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Fine Art of the past, captive treasures of today

“African heritage cannot be a prisoner of European museums.” French President Macron

A couple months ago I did something I NEVER do. I saw a movie three times! The Black super hero hit, “Black Panther”, was released in January, earning a whopping 1.34 Billion USD. Accomplished actors, outstanding wardrobe and dynamic storylines were the fabric of the fictitious yet advanced African state, Wakanda. Atlanta Black Star’s David Love writes, “…”Black Panther” broached the subject of the theft of African cultural artifacts by European museums … character Erik “Killmonger” Stevens took a “war hammer” from a British Museum and asked the curator, “How do you think your ancestors got these? Do you think they paid a fair price? Or did they just take it … like they took everything else?” Those questions propelled the movie into an action packed film and food for thought on the current demand for the return of the stolen African artifacts, including the looted Maqdala Treasures. Amongst the stolen goods are numerous and invaluable art pieces, crowns, Tabots, manuscripts and a lock of Emperor Tewodros’ hair.
Benin’s President Patrice Talon requested the return of thousands of artifacts stolen by the former French colonizer between 1892 to 1894. This may have prompted French President Macron’s statement, “I cannot accept that a large part of cultural heritage from several African countries is in France.” However, the UK’s response is quite different. Ghana’s Asante ceremonial stools, swords, masks, rings and other precious items; considered the ‘largest collection of gold from Africa;’ sits in British museums with no plans for return. And while former Minister of Culture, Hirut Woldemariam, states, “We will use whatever legal and diplomatic instruments we have at hand to secure their return,” London is only interested in “lending” the artifacts to Ethiopia. WHAT?!
So despite UNESCO’s 1970 Convention on the Means of Prohibiting and Preventing the Illicit Import, Export and Transfer of Ownership of Cultural Property, which should provide for “the transfer to cultural assets to their countries of origin or for their restitution in case of illegal appropriation;” it’s a No-Go for Africa. But is this deeper than politics, diplomacy and history. Yes, it’s about power and money. The coiffeurs of conquest, filling the British institutions and Europe for that matter, are proof of their pride in a history of domination and colonization. And where money is concerned, the Arts Council England notes, “…every £1 ($1.31) the arts and the culture industry pays in salaries generates an additional £2.01 ($2.61) in the greater economy, “attracting visitors; creating jobs and developing skills; attracting and retaining businesses revitalizing places; and developing talent.” So there we go, their motivation, rationale and most of all, benefits to the Brits is clear.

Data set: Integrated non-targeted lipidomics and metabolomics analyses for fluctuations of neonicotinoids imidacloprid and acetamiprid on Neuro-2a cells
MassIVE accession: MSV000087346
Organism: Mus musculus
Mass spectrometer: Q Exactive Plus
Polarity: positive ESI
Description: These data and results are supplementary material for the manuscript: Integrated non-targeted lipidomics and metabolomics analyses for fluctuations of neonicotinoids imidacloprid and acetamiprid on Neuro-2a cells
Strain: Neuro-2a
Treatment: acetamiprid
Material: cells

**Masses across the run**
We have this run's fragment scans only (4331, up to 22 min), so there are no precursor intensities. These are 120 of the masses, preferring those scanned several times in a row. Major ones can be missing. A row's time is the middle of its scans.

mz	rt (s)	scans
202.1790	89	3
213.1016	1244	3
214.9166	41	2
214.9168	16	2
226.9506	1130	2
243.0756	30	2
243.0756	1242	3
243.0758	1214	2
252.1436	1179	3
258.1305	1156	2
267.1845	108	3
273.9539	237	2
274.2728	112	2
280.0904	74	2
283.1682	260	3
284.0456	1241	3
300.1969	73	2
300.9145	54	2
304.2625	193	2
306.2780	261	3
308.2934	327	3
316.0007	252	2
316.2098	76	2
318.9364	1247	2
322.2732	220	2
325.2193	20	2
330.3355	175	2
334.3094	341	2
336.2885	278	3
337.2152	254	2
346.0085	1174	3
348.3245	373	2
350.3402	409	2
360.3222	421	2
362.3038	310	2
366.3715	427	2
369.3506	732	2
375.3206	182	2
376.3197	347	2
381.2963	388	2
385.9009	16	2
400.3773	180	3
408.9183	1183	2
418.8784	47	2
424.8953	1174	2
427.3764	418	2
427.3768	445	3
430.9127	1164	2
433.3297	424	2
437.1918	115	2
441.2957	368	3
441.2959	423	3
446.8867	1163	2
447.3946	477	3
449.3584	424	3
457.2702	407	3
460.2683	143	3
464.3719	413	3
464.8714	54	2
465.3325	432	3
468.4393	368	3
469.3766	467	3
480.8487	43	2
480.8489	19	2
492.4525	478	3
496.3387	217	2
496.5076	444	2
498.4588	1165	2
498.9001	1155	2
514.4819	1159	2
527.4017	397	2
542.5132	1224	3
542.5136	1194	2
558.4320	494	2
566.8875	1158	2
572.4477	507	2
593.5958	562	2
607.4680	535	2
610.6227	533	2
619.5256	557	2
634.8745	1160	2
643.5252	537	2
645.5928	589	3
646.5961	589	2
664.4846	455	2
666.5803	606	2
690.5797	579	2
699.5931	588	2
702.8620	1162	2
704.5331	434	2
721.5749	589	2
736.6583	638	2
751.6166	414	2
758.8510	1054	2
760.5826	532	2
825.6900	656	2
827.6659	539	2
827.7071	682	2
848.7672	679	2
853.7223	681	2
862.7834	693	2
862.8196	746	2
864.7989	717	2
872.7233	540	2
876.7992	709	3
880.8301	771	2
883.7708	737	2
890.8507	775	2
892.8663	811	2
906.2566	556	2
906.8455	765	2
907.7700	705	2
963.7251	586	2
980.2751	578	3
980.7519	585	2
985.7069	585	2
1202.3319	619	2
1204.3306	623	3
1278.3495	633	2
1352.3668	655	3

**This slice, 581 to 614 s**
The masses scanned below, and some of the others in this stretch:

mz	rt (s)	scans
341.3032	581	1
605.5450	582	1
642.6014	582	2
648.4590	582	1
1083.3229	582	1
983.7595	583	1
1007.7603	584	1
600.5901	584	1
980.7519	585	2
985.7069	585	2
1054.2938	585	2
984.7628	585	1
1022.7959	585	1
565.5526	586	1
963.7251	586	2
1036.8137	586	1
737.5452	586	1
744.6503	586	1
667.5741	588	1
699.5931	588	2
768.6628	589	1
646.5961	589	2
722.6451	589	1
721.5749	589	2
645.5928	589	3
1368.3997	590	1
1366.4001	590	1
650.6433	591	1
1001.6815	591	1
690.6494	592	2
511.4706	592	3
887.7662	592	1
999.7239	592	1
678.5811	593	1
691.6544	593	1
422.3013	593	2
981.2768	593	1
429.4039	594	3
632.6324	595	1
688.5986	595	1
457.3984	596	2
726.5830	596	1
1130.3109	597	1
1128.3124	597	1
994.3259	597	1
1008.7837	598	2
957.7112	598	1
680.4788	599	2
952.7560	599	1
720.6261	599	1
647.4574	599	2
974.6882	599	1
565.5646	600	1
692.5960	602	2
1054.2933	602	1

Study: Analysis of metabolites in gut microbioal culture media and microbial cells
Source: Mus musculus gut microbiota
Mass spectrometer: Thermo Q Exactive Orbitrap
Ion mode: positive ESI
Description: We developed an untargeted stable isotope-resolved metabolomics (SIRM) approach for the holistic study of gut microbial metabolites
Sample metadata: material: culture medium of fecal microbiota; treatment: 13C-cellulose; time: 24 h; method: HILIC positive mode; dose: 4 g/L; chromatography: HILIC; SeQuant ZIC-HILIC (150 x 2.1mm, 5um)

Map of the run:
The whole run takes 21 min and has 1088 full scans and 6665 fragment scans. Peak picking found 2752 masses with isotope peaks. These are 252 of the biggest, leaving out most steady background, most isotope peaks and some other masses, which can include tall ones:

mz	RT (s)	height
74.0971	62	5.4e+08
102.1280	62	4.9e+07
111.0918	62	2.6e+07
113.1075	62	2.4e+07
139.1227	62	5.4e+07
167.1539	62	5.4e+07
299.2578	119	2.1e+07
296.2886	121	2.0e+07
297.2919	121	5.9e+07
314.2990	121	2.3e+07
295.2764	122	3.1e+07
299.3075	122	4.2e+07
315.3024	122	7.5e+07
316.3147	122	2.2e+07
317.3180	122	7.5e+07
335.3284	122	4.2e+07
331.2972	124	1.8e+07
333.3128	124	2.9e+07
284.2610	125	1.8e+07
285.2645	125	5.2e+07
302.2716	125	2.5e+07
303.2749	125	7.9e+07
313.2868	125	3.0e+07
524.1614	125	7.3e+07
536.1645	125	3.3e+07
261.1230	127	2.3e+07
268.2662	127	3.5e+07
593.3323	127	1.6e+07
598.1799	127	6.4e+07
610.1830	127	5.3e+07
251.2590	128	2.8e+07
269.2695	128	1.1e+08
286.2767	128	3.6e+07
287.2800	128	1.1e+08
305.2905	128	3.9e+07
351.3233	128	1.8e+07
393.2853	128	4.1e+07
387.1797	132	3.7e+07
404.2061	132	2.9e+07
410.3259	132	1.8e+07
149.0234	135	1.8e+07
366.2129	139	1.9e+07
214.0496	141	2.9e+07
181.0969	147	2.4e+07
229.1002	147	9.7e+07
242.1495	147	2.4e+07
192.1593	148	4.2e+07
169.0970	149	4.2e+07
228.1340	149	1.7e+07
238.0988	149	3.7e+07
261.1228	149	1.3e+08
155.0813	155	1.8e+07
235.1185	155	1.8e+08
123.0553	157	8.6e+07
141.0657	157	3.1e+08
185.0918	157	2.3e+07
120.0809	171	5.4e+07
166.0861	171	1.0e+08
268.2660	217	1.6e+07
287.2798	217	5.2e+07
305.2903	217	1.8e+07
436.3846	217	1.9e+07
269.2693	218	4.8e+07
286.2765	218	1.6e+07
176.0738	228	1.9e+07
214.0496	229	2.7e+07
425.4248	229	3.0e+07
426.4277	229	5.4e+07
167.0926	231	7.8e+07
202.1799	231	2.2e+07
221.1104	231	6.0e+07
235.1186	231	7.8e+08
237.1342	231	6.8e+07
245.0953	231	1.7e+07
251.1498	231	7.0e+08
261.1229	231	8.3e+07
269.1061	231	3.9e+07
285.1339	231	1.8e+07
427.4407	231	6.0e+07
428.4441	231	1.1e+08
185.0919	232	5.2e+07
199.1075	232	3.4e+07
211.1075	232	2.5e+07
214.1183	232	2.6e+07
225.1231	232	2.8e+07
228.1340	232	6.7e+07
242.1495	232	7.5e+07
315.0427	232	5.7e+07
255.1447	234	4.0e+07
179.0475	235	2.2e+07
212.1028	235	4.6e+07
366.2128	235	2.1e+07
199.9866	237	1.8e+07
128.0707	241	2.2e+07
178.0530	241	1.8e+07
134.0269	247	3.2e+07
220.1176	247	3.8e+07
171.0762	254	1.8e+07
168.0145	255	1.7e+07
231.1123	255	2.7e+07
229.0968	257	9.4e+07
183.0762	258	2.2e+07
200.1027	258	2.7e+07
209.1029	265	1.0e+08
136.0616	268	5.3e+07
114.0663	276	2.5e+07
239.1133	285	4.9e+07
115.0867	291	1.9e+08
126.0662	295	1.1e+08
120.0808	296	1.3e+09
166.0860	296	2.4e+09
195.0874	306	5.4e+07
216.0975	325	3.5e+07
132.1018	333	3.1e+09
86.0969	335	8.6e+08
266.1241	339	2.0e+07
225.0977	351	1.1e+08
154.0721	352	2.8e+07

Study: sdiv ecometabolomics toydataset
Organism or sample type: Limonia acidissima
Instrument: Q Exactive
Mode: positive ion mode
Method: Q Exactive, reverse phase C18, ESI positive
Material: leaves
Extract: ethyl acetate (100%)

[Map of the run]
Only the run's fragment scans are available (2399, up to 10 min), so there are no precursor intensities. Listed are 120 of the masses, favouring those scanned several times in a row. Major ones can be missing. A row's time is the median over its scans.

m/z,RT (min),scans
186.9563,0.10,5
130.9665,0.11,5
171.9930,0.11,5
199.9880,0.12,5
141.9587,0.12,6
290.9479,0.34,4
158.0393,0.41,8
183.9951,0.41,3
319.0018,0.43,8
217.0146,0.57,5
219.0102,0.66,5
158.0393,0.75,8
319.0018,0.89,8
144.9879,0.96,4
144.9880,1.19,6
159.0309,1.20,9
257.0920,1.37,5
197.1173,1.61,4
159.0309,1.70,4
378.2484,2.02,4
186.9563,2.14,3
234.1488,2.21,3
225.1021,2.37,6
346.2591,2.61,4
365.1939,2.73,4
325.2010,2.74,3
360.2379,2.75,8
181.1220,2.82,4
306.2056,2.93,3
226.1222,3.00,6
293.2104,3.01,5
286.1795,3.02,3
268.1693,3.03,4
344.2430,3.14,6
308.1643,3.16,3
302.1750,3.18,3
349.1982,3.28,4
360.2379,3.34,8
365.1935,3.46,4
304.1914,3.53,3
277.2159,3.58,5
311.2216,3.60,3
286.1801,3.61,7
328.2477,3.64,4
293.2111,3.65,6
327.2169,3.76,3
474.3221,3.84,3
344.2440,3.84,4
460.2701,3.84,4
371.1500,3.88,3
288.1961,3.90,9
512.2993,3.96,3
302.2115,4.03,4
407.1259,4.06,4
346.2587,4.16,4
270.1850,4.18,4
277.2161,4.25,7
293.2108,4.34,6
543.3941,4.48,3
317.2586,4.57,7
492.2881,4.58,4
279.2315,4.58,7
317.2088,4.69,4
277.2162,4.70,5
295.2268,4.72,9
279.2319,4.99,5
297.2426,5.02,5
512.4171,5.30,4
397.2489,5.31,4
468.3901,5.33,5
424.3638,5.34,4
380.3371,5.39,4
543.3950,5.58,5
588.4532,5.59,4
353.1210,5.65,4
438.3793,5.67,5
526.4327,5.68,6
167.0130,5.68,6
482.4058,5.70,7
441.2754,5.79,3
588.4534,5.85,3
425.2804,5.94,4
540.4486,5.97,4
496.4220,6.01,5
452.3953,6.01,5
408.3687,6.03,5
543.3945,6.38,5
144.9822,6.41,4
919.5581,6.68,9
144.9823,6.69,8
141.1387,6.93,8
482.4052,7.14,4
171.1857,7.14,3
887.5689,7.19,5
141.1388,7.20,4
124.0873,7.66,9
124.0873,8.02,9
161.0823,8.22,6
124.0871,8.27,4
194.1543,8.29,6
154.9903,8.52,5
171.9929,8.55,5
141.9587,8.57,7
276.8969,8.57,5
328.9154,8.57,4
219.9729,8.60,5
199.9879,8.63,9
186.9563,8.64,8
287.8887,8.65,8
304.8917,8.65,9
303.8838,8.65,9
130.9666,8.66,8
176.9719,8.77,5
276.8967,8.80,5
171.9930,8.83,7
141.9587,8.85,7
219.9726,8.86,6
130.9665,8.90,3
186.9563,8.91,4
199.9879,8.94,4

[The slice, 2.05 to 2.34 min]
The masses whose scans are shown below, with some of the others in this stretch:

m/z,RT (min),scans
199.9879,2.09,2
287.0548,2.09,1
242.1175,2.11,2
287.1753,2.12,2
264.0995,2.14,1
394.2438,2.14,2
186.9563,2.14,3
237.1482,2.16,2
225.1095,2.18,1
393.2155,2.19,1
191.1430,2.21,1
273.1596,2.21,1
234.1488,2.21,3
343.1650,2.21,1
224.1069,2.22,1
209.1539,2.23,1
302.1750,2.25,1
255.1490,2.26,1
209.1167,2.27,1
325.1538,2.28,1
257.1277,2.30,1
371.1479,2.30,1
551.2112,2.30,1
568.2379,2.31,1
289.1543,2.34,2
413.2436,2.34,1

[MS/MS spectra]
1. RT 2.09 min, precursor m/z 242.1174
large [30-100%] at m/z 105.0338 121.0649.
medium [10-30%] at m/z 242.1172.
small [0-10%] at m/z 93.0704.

Help is on the horizon and advocates, academicians and artists have been at the helm for some time actually. Prof. Richard Pankhurst, Prof. Endrias Eshete and Ras Teges King amongst others formed AFROMET, over a decade ago to retrieve the priceless treasures looted during the British war on Ethiopia in 1867-68. They were subsequently successful in getting the return of a looted Tabot from the Scottish Episcopal Church of St. John in Edinburgh and have inspired others such as UK based Ethiopian schoolboy, Gabriel Berhanu Kassayie. Gabriel launched a campaign with his classmates, delivering a petition to the PM at Downing Street, trying to convince the British Government to return the invaluable treasures.
Recently, right here in Addis Ababa, a group of youth in Kazanches enjoyed a presentation on Maqdala that was just extraordinary. The art pieces in the collection, alone, were exquisite.  Beyond the priceless historical and spiritual significance, the treasures are valued in the millions of dollars says Maqdala power point presenter, Ras Tages. The presentation was comprehensive and Tages shared that the Ethiopian Ministry of Education has given the green light for it to be shared with students in an effort to inform a budding generation on their heritage. Who knows, they may be motivated to follow Gabriel’s example of activism. The youth in Kazanches all signed the petition for the return of what is theirs and promised to spread the word. They even expressed interest to meet at Tewodros Square with fellow students to escort the petition to the British Embassy, when that time comes.
Renowned Ethiopian-born UK based author, Lemn Sisay proclaimed, “There is plenty of evidence of British soldiers raiding and looting Africa.” And Ras Teges urges, “…artists, singers, musicians and students must support the Maqdala campaign by writing lyrics for songs that can raise public awareness. ” So calling all artists, activists, academicians and lovers of Ethiopian art and history, it is your turn to advocate and activate your own artistic crusade to help usher in a new age for the return of African art and artifacts.

Dr. Desta Meghoo is a Jamaican born Creative Consultant and cultural promoter based in Ethiopia since 2005. She is also the Liaison to the African Union for the Ghana based, Diaspora African Forum.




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